How to schedule a disk check for the next reboot. As root or using sudo do the following:

Method 1: Use the forecfsck file method

touch /forcefsck
shutdown -r now

Note: This command seems to check all partitions when run


Method 2: Up the mount count above the fsck check limit

Use this to identify what mounted partition you want to check

df -h
Filesystem            Size Used Avail Use% Mounted on
/dev/sda2              88G   81G  2.5G  98% /

On a LVM system the path to the device can be quite long

df -h
Filesystem            Size  Used Avail Use% Mounted on
/dev/mapper/apf--ma--ln03-root
                       36G  913M   34G   3% /

/dev/sda5             236M   19M  206M   9% /boot

Check the current “Maximum mount count” and “Mount Count” values

tune2fs -l /dev/sda2 | grep -E '(Max|Mount)'
Mount count:              11
Maximum mount count:      36

Then set the actual “Mount count” to something higher

tune2fs -C 100 /dev/sda2

Check it out

tune2fs -l /dev/sda2 | grep Mount
Mount count:              100

Then reboot and wait for the disk check to finish, remember the bigger the volume the longer it takes. Make a cup of $BEVERAGE.

Ever wondered how to identify what partition is mentioned in /etc/fstab with

UUID=a0584727-1c8b-48df-867b-9e3b5a453ff7 /               ext3    defaults,errors=remount-ro 0       1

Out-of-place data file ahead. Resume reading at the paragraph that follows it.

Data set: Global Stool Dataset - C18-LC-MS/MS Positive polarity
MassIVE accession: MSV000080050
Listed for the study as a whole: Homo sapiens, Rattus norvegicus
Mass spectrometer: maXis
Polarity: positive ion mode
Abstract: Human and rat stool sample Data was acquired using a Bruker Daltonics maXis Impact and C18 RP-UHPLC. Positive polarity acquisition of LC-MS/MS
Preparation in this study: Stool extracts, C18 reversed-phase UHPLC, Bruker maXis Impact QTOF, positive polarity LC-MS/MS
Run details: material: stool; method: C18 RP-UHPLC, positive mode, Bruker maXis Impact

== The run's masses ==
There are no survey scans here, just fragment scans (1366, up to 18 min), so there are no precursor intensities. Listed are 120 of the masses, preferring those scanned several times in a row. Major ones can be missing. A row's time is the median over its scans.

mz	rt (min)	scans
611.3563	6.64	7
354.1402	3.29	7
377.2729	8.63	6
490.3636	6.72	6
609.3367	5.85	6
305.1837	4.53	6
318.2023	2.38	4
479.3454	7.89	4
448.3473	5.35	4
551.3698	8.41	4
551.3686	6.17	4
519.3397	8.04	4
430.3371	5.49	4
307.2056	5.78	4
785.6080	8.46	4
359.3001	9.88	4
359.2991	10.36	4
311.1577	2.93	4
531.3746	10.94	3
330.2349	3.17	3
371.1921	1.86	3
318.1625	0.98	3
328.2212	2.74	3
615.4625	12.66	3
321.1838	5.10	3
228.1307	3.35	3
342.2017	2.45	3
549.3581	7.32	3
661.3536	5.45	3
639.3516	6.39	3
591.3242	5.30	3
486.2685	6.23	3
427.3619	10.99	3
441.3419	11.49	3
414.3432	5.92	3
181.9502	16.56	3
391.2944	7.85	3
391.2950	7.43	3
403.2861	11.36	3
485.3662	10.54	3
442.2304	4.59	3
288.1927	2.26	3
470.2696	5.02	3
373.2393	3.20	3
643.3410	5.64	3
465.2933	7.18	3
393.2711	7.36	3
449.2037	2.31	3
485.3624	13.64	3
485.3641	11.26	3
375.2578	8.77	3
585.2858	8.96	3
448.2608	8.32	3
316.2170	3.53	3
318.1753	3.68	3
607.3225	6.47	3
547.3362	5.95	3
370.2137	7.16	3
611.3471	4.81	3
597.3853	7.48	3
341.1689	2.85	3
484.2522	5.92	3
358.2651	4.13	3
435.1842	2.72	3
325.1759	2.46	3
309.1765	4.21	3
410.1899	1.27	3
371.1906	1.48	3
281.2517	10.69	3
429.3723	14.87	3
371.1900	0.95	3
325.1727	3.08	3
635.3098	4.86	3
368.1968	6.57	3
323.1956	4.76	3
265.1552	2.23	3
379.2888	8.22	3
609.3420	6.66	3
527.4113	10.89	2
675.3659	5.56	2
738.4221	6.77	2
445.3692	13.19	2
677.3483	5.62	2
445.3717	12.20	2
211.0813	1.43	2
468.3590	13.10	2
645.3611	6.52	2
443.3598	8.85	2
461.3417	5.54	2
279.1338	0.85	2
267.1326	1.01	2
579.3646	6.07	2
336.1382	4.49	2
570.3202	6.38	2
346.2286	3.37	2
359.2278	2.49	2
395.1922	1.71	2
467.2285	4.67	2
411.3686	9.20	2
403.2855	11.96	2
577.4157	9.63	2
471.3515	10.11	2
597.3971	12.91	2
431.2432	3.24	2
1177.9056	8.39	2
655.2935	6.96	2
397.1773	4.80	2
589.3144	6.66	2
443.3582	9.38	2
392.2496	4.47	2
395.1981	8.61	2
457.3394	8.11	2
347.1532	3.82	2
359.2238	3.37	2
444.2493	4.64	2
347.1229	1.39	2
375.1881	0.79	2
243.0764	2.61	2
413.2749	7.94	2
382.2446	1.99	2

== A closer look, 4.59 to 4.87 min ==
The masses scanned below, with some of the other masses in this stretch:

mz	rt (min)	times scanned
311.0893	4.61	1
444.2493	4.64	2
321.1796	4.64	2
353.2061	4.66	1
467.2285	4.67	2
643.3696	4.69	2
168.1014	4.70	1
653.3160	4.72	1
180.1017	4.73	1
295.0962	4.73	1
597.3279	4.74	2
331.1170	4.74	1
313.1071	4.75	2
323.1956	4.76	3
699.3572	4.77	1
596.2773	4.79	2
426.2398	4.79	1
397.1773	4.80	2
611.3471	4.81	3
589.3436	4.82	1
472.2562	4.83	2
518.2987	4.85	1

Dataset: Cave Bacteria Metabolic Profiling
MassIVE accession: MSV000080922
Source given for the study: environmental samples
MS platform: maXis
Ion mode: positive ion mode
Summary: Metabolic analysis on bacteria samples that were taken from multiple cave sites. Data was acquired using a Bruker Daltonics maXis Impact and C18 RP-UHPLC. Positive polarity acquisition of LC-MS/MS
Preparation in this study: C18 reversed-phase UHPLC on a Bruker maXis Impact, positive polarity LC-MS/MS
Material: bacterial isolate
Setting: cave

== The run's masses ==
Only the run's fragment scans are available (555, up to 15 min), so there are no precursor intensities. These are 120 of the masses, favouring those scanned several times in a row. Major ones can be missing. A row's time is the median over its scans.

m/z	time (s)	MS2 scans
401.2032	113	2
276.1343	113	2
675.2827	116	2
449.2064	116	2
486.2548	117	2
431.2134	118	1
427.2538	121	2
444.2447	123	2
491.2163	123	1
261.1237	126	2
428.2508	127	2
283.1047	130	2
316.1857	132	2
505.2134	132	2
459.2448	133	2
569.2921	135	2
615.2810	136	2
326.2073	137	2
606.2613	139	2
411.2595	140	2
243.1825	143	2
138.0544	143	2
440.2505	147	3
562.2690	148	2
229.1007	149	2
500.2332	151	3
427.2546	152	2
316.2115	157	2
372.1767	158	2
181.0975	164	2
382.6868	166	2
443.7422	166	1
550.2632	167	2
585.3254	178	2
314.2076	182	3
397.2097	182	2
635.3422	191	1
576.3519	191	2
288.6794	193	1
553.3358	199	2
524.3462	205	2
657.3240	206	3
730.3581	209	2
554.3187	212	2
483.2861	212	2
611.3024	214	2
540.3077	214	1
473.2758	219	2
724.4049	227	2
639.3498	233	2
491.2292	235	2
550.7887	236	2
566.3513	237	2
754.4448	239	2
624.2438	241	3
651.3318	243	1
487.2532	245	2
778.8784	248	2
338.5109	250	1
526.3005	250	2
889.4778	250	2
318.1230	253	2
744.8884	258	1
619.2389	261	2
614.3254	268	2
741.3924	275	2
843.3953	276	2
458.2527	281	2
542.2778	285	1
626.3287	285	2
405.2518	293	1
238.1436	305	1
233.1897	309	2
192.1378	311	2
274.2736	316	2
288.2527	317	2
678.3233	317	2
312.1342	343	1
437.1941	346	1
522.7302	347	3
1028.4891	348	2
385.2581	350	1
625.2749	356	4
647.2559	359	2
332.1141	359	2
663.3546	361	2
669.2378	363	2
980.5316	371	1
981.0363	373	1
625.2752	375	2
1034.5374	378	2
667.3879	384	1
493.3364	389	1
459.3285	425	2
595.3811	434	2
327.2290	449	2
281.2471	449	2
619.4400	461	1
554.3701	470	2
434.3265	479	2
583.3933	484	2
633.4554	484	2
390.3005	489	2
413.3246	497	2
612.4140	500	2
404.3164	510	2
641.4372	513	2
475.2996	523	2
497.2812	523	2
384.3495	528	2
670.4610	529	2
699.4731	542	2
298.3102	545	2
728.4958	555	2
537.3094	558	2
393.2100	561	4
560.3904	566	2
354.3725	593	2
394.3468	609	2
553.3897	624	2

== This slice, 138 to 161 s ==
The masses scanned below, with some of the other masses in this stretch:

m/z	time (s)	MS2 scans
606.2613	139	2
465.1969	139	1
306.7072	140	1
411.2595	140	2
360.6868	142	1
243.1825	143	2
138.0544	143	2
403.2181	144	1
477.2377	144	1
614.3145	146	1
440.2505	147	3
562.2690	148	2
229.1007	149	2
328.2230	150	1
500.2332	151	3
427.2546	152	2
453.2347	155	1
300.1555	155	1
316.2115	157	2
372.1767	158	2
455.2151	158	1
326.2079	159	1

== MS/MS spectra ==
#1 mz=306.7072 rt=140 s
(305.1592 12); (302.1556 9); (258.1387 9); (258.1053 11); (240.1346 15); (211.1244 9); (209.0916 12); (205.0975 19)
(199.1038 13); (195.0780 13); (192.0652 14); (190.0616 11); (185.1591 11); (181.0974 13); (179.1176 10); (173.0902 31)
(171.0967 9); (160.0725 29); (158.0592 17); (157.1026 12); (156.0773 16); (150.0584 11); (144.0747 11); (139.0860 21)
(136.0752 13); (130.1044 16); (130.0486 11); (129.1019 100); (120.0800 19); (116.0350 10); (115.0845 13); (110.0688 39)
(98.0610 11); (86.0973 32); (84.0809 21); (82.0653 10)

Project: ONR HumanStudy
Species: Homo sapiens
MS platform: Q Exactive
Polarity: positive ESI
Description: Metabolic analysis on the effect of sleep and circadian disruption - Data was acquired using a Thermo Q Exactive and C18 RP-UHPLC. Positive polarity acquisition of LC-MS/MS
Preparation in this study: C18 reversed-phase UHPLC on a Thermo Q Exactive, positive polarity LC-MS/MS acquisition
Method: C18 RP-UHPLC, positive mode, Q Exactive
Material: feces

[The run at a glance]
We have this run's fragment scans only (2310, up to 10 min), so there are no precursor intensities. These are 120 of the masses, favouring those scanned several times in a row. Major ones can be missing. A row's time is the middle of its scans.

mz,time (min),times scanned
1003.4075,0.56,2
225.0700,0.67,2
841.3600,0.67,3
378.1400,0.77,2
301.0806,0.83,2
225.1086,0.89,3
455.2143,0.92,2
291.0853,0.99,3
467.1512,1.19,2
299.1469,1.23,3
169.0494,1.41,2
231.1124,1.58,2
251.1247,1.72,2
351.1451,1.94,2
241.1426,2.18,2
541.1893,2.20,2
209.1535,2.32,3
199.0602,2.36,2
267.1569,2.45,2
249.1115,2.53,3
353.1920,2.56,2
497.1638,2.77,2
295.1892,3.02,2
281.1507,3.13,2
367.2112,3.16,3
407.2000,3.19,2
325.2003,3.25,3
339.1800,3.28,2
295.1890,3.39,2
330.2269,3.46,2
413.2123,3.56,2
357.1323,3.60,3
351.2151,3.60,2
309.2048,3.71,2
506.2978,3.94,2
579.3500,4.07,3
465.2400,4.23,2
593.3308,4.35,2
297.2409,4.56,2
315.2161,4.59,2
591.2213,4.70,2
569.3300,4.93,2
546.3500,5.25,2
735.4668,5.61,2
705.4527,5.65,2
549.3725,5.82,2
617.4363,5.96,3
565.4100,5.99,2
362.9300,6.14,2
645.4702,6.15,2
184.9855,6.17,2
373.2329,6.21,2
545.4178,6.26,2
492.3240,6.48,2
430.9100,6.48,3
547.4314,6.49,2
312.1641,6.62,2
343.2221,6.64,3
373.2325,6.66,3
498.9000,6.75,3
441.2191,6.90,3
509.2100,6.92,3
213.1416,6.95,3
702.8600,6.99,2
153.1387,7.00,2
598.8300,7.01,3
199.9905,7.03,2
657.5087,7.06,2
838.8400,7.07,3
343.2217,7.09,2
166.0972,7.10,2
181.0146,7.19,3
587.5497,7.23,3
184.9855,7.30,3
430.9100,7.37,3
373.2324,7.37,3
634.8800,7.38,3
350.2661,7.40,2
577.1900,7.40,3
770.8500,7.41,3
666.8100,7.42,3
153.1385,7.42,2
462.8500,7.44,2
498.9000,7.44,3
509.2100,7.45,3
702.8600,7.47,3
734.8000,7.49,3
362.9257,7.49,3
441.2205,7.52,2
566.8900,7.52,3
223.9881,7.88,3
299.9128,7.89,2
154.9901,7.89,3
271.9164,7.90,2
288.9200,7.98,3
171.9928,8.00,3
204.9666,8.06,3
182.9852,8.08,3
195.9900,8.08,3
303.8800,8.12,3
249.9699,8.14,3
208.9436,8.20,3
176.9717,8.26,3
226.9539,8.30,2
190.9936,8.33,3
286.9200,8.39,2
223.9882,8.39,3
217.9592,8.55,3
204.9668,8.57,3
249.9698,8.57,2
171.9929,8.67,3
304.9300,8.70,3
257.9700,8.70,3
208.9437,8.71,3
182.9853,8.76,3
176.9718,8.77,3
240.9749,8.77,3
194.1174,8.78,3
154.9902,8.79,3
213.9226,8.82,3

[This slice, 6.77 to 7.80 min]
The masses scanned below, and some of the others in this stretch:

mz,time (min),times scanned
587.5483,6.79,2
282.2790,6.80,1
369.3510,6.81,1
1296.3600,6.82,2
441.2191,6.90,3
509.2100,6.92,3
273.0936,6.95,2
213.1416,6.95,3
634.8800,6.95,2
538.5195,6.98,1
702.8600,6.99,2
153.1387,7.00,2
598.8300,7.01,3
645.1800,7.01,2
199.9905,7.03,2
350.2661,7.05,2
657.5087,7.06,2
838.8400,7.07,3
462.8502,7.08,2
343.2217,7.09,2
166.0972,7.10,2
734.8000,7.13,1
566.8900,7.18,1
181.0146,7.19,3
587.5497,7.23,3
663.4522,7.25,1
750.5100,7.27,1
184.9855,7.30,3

Use tune2fs and you will find the answer

tune2fs -l /dev/sda2 | grep UUID
Filesystem UUID:          a0584727-1c8b-48df-867b-9e3b5a453ff7

Now how would you apply a new UUID to a partition
tune2fs -U `uuidgen` /dev/sda3

tune2fs -l /dev/sda3 | grep UU
Filesystem UUID: 293512d5-fbb9-4a0a-9d50-ce347a3e0091

So it’s easy then to reference that in /etc/fstab

UUID=293512d5-fbb9-4a0a-9d50-ce347a3e0091            /media/sda3  ...

What is a UUID? It’s a Universally Unique Identifier. Theoretically, the way it’s generated means that you wont get a duplicate anywhere. You see them used a lot where uniqueness is needed (check the Windows Registry).

It is a better system then using labels to identify partitions because a label can be easily duplicated.

If you are old school Redhat then you can use e2label and apply a label to the partition:

e2label /dev/sda3 MYDISK

Then in /etc/fstab you can refer to the volume thusly

LABEL=MYDISK     /media/sda3     ext3    defaults        0       2

Note: I had to reboot for the above LABEL= change to take affect. The MYDISK label needs to appear in /dev/disk/by-label/MYDISK for a mount operation to work.

It’s probably better to make the label to be the same as the mount point. For example

e2label /dev/sdb12 /u2

Then add that to /etc/fstab

LABEL=/u2              /u2           ext3       defaults ....

would be mounted at /u2 so you know exactly where the partiton is going.